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Originally published Tuesday, April 23, 2013 at 6:36 AM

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Discover Financial 1Q net income rises 2 pct

More loans and higher interest income helped lift Discover Financial Services' first-quarter profit by 2 percent. The credit-card company got another boost from more customers paying their loans on time: delinquent loans sank to an all-time low.

The Associated Press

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RIVERWOODS, Ill. —

More loans and higher interest income helped lift Discover Financial Services' first-quarter profit by 2 percent. The credit-card company got another boost from more customers paying their loans on time: delinquent loans sank to an all-time low.

Discover said Tuesday that its profit after paying preferred dividends rose to $659 million, or $1.33 per share, for the three months ended March 31. That was up from $644 million, or $1.21 per share, in the same quarter last year.

Analysts, on average, expected $1.14 per share, according to FactSet.

The company's shares touched an all-time high of $45.61 in early trading. The stock closed at $44.33 Tuesday, up 72 cents, or 1.7 percent.

Revenue net of interest expense increased 10 percent to $1.99 billion. The company credited growth of 10 percent in its student and personal loans, as well as revenue from the mortgage business it acquired from Tree.com Inc. last summer, along with falling funding costs.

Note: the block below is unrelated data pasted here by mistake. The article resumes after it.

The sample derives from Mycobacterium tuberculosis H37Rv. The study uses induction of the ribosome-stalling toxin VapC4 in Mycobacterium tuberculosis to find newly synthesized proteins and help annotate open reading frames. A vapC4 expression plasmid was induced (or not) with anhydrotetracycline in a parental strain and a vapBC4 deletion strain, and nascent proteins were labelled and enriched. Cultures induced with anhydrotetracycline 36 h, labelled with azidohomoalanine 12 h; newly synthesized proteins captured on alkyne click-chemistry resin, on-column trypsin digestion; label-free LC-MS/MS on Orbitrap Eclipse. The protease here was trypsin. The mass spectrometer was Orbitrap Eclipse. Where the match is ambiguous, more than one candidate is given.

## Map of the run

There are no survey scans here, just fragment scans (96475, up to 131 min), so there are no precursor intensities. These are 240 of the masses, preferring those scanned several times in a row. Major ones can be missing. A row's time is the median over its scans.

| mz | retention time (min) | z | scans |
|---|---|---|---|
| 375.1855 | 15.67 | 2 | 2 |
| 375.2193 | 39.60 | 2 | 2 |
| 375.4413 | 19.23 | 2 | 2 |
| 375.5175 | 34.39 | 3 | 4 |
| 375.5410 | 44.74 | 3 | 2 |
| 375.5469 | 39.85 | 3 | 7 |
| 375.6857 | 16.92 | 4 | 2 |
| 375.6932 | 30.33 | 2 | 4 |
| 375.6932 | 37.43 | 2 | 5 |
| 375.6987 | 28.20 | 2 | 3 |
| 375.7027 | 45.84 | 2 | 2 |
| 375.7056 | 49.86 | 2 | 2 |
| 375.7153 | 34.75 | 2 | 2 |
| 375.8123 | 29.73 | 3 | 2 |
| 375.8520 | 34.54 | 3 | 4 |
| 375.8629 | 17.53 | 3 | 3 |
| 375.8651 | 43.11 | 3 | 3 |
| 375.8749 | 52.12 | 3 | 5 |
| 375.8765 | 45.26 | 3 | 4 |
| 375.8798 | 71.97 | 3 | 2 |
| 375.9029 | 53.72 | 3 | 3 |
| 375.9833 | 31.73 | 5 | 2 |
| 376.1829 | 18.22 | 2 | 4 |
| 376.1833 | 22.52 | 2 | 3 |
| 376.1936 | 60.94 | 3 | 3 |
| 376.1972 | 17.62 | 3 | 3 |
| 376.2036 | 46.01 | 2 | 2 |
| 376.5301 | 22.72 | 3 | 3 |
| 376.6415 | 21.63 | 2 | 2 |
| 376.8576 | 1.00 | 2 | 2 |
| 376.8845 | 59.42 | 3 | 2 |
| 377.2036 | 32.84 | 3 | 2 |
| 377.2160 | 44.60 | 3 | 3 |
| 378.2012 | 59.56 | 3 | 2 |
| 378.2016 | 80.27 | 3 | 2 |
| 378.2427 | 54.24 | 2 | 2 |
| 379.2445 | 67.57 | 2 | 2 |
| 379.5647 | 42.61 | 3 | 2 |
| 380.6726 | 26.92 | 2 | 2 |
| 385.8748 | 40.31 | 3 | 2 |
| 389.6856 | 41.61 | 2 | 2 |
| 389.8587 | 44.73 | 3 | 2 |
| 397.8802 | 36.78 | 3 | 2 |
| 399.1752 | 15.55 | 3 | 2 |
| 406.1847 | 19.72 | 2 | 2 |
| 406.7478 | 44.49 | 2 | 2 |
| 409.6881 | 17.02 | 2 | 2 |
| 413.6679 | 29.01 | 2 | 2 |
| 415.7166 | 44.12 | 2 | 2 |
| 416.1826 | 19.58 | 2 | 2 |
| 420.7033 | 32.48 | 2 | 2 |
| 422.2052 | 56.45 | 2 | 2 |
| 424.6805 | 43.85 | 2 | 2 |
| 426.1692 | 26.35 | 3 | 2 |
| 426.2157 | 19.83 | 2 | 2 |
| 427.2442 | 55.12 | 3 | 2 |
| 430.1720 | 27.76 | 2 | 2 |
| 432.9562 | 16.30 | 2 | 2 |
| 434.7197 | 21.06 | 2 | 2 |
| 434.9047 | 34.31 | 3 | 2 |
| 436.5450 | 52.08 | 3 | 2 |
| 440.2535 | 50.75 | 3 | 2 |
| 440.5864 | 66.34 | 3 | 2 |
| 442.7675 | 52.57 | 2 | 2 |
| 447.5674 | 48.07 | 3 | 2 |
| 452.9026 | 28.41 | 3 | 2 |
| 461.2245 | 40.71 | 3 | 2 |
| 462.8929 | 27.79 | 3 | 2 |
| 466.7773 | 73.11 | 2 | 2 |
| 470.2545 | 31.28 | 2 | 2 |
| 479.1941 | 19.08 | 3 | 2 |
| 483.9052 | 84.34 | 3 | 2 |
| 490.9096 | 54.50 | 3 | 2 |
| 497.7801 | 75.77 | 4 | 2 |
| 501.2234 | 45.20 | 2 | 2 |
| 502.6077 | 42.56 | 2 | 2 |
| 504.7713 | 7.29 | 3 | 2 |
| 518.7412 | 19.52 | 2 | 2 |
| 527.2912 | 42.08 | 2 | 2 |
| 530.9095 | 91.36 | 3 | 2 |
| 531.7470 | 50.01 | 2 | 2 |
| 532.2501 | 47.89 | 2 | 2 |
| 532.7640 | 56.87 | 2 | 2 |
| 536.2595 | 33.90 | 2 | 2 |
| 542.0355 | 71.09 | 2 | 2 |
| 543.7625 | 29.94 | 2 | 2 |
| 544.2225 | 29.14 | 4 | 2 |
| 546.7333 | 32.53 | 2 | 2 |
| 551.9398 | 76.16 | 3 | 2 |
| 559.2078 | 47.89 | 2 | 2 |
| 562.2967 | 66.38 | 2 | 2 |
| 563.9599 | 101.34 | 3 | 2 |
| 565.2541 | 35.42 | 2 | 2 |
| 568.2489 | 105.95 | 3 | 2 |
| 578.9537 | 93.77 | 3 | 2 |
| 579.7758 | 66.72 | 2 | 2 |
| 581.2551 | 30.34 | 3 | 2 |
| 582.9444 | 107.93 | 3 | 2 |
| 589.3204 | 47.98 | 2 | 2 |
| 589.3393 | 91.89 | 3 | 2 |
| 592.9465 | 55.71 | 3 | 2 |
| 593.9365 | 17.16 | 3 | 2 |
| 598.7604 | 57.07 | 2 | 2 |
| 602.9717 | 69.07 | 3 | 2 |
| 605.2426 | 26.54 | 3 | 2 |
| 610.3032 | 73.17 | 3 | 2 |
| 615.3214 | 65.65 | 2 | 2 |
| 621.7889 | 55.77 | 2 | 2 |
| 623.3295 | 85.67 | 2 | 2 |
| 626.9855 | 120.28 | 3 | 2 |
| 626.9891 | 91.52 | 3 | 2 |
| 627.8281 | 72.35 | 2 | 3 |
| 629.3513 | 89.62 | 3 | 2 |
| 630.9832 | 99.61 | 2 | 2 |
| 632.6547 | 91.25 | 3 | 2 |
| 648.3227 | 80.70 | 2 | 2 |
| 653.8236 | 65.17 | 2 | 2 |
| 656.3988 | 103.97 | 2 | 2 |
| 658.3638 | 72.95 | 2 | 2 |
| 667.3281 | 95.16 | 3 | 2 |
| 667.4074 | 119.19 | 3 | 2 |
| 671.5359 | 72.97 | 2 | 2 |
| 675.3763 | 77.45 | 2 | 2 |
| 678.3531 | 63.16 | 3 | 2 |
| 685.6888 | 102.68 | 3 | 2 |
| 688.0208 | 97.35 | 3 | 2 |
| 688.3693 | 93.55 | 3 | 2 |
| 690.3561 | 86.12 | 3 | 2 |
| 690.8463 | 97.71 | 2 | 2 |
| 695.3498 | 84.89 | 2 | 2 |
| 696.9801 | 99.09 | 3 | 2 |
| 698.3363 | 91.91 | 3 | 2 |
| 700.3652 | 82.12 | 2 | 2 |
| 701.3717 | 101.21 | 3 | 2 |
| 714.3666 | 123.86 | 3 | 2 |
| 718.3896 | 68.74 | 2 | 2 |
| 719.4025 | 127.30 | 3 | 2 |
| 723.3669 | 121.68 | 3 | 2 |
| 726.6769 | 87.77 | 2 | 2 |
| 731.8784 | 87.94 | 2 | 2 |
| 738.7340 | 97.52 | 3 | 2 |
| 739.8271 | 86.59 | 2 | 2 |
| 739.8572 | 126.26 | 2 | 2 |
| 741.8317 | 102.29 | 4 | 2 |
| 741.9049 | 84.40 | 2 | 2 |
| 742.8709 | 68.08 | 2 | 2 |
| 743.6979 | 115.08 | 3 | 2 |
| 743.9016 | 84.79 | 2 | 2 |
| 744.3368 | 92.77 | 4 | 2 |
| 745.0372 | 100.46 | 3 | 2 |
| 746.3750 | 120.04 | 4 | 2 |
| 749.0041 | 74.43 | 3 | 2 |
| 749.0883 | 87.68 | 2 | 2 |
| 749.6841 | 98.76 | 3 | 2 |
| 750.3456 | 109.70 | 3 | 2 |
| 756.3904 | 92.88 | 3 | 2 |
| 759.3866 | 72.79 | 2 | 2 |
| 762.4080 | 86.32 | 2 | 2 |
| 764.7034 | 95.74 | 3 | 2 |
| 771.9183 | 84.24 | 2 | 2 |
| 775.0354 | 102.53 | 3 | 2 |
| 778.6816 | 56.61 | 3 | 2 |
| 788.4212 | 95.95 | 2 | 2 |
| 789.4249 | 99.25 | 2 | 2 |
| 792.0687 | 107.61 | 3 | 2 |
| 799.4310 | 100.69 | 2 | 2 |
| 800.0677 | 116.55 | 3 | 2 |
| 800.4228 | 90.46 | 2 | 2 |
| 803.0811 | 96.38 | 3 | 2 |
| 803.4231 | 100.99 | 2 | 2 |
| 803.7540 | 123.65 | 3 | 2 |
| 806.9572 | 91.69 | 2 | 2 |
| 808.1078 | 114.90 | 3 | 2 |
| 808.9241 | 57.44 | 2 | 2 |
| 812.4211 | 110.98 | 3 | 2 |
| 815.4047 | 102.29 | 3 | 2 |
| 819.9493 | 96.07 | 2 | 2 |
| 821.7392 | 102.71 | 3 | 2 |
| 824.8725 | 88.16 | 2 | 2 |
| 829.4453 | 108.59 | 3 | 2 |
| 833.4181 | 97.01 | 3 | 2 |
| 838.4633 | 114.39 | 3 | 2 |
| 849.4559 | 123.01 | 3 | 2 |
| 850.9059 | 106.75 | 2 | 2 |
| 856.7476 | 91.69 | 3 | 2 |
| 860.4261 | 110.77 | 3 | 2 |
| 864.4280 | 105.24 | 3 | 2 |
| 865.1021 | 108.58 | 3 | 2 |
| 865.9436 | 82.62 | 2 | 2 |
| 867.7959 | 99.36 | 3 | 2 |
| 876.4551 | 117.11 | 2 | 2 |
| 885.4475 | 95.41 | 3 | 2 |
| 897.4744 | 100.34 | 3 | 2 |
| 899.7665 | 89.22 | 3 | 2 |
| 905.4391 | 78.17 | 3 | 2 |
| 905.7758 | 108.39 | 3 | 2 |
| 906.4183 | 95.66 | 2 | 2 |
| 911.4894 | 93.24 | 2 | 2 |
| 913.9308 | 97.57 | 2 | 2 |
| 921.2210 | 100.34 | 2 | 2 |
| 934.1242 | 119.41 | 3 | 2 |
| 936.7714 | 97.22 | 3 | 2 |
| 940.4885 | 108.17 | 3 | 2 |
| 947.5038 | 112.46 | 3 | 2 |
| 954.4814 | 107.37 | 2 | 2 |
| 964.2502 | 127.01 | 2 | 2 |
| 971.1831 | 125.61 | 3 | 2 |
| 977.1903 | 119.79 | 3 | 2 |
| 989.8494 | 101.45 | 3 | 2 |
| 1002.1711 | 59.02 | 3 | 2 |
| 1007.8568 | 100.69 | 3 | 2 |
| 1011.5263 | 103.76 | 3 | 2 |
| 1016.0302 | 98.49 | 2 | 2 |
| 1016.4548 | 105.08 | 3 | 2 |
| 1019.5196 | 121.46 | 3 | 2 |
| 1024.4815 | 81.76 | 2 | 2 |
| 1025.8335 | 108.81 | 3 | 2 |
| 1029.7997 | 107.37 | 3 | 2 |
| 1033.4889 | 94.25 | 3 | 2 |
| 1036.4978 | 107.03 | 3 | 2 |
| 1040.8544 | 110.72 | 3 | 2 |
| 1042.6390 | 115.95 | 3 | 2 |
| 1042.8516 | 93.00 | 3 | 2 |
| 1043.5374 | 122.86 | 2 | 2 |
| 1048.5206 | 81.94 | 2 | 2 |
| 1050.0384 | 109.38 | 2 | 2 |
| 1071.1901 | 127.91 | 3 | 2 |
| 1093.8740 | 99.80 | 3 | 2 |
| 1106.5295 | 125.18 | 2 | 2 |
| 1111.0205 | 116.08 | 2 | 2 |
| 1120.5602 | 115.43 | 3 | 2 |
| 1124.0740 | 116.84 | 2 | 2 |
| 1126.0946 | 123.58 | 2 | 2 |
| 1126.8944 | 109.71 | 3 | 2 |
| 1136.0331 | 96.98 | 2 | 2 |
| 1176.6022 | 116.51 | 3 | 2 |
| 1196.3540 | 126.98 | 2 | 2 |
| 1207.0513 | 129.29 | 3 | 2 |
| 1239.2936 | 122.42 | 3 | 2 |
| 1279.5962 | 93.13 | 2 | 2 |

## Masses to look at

Total loans increased 7 percent to $60.4 billion. Credit card loans increased 5 percent to $48.7 billion, while card sales volume increased 4 percent to $24.9 billion.

The rate of card and loan payments that were past due by 30 days or more fell to 1.77 percent. That's down from 2.1 percent in the first quarter of last year, and among the best in the industry. The company wrote off $287 million in uncollected card balances, down from $338 million last year.

Pre-tax income from the company's direct banking business rose 3 percent to $1 billion, while pre-tax income at its payment services business fell 2 percent to $47 million, as higher professional fees and marketing expenses offset higher revenue.

Sales at U.S. retailers, which account for the bulk of Discover's business, declined a seasonally adjusted 0.4 percent in March. That followed a 1 percent gain in February and a 0.1 percent decline in January.

Still, that didn't slow spending by holders of rival credit card issuers American Express and Capital One Financial.

Earlier this week, American Express said cardholder spending rose 6 percent in the first three months of the year, while Capital One noted annual increases in revenue in its domestic card business.

Riverwoods, Ill.-based Discover, best known for its namesake credit card, is the sixth-largest U.S. credit-card issuer.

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